Bulleh Shah & Shah Inayat — Caste in 17th Century Punjab
By Kriti Singh
Note to the reader: This piece contains a name word of an oppressed community that is also commonly used as slur. This word is Kanj*r. This is a casteist and anti-tribal practice that Dalit History Month condemns. In this text we have blurred out a letter of the word. This is not to perpetuate the negative connotations but to indicate that, as a reader, one should not necessarily engage with this word without an understanding of all its social and historical implications. Instead, we encourage readers, especially those not from this community, to self-evaluate, seek self-education on the issue and engage with the content mindfully.
Today in Dalit History, we recount the story of the relationship between Bulleh Shah and Shah Inayat Qadiri in 17th Century Punjab.
Strictly speaking, neither of these characters were “Dalit” per se. However, incidents around the lives of Shah Inayat and Bulleh betray a range of social expressions of gender and caste. They demonstrate how unique notions of caste materialised within Islamic communities, influenced not just by Brahmanical values, but also the local hierarchies of biradaris (clans) and genealogy.
Shah Inayat Qadiri was a Shaikh (spiritual teacher) to many in the Punjab region of present-day Pakistan. At that time, Bulleh Shah, an Ashraf Syedi (considered “upper” caste), was looking for such a teacher. On hearing about Shah Inayat, he decided to meet him and was completely taken by his charm and intelligence, decided that he would become his disciple.
Shah Inayat came from an Arain (gardeners, vegetable-growers, considered to be a “lower”) caste. When Bulleh Shah’s family had heard that he had chosen an Arain as Shaikh, they became furious and took it upon themselves to convince Bulleh Shah to leave him and find someone “more worthy”. “How can an Arain be a teacher to a Syed?” , he was asked.
Heart-broken, obligated and even a little swayed by his family’s convictions, Bulleh Shah went to Shah Inayat to declare that he would no longer be his disciple and stated his reason — the lowness and the highness, and the incompatibilities it presented. On hearing this, Shah Inayat was believed to have replied in only one line:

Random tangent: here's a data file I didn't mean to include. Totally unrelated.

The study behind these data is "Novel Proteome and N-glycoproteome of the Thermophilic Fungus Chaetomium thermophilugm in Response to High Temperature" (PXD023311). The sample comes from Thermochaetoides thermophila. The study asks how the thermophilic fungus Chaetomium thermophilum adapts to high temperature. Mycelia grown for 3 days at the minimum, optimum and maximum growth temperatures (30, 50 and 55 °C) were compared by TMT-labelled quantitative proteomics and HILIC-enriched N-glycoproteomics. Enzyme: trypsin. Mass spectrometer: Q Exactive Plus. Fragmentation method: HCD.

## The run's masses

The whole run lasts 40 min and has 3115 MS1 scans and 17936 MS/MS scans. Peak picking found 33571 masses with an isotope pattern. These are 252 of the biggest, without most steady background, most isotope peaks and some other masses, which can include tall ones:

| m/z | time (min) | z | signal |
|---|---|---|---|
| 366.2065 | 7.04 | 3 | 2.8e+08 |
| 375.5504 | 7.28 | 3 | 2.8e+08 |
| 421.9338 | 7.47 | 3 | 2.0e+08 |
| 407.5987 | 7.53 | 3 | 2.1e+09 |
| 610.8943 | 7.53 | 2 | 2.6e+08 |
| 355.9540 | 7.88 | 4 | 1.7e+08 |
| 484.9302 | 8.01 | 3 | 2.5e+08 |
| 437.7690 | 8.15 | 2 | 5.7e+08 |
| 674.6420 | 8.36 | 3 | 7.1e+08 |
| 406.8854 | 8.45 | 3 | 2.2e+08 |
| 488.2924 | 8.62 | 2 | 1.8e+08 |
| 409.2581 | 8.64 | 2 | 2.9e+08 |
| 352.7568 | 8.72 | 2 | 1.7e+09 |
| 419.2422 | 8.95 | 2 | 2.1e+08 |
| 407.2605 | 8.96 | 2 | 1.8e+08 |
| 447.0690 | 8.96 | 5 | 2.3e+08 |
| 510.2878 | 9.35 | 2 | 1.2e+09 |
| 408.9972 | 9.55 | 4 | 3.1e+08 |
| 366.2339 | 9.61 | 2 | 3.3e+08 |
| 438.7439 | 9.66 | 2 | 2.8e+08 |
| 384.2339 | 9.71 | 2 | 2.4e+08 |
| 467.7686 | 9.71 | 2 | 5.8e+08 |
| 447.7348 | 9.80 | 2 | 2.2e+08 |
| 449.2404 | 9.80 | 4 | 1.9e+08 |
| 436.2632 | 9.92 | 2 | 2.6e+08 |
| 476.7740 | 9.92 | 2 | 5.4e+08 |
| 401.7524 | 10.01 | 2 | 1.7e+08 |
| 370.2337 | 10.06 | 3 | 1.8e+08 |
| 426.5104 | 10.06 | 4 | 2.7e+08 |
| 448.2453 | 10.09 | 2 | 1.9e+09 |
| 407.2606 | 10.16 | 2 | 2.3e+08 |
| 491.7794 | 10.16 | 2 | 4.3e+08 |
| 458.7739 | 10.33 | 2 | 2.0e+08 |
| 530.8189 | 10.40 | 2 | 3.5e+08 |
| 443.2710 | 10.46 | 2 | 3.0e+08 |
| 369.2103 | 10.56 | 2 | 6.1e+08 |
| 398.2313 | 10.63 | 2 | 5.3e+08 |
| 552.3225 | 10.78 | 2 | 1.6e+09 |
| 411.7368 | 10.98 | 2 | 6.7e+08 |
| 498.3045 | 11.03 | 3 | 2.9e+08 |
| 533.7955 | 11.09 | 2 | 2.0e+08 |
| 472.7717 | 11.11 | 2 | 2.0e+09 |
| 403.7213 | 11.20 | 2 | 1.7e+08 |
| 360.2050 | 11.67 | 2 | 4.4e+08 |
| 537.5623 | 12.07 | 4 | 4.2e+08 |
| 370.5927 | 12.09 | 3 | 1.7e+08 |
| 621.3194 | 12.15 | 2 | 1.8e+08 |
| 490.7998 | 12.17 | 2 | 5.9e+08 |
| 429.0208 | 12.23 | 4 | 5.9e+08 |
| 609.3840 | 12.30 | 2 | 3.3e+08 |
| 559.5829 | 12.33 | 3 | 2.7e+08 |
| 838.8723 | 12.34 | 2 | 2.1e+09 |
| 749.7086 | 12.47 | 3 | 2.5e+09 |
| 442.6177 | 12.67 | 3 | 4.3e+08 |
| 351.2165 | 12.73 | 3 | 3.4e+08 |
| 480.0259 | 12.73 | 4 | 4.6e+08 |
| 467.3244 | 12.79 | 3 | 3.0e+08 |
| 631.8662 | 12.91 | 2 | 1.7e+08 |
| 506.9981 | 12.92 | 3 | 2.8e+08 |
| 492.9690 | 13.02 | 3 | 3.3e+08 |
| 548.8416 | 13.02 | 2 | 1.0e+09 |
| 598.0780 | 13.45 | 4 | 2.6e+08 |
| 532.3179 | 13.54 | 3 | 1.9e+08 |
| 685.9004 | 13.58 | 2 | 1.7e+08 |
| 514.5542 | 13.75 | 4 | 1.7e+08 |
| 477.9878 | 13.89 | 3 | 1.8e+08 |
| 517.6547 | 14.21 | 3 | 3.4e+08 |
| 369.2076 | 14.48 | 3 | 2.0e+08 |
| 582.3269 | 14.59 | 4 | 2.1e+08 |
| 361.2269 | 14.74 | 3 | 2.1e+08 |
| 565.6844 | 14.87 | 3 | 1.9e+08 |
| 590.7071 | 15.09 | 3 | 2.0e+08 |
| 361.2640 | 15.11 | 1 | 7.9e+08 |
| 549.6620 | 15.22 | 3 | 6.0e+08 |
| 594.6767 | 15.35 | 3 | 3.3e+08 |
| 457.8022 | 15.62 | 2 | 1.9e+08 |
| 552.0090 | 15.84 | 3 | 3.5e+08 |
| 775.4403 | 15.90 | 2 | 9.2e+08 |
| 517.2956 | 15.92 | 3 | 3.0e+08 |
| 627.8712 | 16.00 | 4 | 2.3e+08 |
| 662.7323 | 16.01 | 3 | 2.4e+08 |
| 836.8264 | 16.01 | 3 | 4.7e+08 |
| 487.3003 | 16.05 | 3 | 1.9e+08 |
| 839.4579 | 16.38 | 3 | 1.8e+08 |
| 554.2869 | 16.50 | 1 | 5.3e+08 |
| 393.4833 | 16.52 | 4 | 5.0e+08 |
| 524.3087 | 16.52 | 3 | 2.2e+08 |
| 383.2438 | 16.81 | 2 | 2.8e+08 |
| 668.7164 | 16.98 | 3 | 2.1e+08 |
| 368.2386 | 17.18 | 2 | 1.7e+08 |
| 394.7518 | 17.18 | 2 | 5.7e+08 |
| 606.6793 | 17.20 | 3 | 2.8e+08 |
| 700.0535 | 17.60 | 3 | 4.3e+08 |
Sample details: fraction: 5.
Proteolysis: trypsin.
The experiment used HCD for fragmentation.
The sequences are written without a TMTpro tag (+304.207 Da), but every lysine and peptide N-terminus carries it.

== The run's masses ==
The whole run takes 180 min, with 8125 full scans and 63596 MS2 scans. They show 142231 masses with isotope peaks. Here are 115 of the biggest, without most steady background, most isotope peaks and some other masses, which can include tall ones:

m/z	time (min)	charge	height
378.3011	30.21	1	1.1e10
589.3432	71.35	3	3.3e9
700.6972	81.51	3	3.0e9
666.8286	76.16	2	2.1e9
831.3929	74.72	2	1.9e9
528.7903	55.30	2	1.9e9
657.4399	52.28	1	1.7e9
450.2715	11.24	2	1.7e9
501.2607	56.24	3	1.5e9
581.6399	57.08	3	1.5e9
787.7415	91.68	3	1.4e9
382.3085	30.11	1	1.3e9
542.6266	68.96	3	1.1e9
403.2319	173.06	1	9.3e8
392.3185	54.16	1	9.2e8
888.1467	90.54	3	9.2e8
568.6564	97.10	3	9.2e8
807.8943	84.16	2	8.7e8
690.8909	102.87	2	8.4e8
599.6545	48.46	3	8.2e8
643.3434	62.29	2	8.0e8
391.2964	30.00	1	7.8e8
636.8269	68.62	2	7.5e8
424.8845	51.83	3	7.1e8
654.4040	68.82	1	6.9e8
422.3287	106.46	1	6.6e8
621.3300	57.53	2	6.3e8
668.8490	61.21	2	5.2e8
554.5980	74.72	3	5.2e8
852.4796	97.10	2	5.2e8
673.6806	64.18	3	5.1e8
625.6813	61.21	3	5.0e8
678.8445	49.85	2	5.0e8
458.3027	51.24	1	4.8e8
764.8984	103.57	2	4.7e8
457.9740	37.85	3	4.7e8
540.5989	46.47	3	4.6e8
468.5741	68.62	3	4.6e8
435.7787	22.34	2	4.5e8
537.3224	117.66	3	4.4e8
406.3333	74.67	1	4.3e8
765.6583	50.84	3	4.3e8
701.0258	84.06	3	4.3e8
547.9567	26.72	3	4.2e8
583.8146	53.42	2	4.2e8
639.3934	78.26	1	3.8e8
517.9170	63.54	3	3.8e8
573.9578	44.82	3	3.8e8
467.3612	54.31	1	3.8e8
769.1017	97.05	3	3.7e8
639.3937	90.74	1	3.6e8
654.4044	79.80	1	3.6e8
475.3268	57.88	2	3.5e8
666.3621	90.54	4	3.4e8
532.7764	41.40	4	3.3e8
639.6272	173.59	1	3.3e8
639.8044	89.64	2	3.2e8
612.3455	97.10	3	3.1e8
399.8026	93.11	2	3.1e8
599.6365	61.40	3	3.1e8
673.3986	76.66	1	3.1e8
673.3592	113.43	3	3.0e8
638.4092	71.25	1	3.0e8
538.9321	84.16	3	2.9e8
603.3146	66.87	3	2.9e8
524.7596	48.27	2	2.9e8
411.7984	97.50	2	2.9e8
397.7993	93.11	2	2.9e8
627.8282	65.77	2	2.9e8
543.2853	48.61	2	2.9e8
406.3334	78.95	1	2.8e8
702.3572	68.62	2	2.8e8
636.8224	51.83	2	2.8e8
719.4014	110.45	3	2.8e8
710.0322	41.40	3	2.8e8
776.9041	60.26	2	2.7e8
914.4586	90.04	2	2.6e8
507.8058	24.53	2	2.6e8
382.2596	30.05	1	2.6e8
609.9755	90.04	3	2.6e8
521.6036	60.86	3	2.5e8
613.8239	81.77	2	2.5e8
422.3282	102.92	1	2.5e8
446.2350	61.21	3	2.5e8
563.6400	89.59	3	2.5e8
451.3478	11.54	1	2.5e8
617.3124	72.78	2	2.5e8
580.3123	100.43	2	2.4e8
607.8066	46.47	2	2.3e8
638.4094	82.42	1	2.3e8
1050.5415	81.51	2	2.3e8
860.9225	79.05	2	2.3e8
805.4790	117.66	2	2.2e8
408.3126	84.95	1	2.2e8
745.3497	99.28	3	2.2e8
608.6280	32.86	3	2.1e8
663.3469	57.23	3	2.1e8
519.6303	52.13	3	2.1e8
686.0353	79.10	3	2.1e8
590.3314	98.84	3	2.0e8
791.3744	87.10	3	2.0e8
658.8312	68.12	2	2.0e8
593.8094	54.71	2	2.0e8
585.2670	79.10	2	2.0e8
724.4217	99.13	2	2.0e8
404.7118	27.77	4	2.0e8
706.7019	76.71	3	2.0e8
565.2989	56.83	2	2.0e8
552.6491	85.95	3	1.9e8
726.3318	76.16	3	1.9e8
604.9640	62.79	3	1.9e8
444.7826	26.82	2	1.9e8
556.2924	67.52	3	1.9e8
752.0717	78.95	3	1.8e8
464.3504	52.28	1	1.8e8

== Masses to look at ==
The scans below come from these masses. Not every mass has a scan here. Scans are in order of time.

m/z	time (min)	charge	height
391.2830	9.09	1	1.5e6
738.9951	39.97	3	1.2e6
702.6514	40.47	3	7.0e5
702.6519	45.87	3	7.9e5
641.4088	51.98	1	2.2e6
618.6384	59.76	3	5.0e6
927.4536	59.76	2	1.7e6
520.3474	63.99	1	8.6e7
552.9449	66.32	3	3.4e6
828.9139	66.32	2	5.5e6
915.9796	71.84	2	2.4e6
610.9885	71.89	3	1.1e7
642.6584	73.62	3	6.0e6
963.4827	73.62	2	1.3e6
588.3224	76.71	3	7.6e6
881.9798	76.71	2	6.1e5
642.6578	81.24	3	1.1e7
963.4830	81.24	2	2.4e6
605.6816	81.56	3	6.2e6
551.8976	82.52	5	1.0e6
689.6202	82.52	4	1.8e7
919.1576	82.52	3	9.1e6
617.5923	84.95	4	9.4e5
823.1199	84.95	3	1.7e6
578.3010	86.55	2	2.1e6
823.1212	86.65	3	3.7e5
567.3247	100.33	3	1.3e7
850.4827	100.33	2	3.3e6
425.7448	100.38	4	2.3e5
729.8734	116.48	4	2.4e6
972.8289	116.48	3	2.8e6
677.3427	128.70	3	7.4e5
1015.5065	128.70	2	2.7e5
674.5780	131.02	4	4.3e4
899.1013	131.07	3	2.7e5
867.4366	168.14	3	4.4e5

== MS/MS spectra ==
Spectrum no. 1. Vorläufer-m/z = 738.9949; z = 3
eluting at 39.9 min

‘Tu Bullah nai tu bhulliyan ann’ (You are not Bulleh, you are lost)
Having walked away from Shah Inayat, Bulleh Shah began to become more and more confused. Shah’s words began repeatedly ringing in his mind. His longing and love for Shah Inayat is said to have grown unbearable. What was caste to him? Why had he thought that it had mattered more than his love for Shah Inayat? He realised what a terrible mistake he had made and ran back.
Bulleya taira murshad kaamal Shah Inayat Saain!
Tun neewaan jeh sayyad vi ein uchha Saain Arain!
O Bulleh! Your able mentor is great master Shah Inayat!
Though you (Bulleh Shah) are a “Syed” you are still of a lesser stature than your great Master who is an “Arain”!
He had run back to him but Shah Inayat, displeased with his shallow and rapidly shifting states of mind, sent him away. Desperate, Bulleh remembered his Shaikh’s fondness for dances. He knew he had to rectify what he had done with an immense gesture. And so, in another misguided attempt, for 12 years, he is said to have gone to a community of street-dancers, the Kanj*rs. He attempted to “become” one of them — a “lowest” caste person. He lived among them and learned their dances, in what to him was, something of a penance — An upper caste Syed who was living like a Kanj*r. He seemed to have felt great vindication in this oppressed caste performance.
In a climactic act, Shah wore Kanj*r women’s clothes and began his final transcendent dance for Shah Inayat. This dancing was accompanied by his song — Tere Ishq Nachaya (Your Love has Made me Dance). In the song, Bulleh Shah pines for Shah Inayat and is willing to give anything up to see just a glimpse more of him. Sensing devotion and repentance, Shah Inayat is said to have forgiven him.
This song that Bulleh Shah wrote for his “low” caste teacher is a cultural staple across large sections of India and Pakistan. It’s sung in villages, in cities, at weddings, at functions, all across faiths. There are qawaalis, folk versions, hip hop, rock versions, even Bollywood songs like Chayya Chayya are renditions. Many remember how Abida Parveen singing Tere Ishq Nachaya, still evokes intense sentiment among her listeners.
But there are still many questions that have remained unasked and unanswered. Why did Shah Inayat forgive Bulleh Shah and accept him despite the insults? Shah Inayat was himself, in fact, a celebrated poet and saint, but why doesn’t he occupy a position of eminence equal to that of Bulleh Shah in history? And what of the Kanj*r community — I wonder what they thought of Bulleh Shah doing “penance” among the lives they were living? And if they had resisted.
Some information on words like Kanj*r used in derogatory ways: https://scroll.in/article/817821/the-language-curse-how-proud-community-names-have-been-reduced-to-insults
- Shoaib, Mahwash. “Discourses of Learning and Love: Sufi Paths in Pakistan.” Decolonizing the Body of Christ. Palgrave Macmillan, New York, 2012. 141–158.
- Abbas, Qamar. “Bulleh Shah: The Sufi and the Poet of The Eighteenth Century Punjab.” (2016)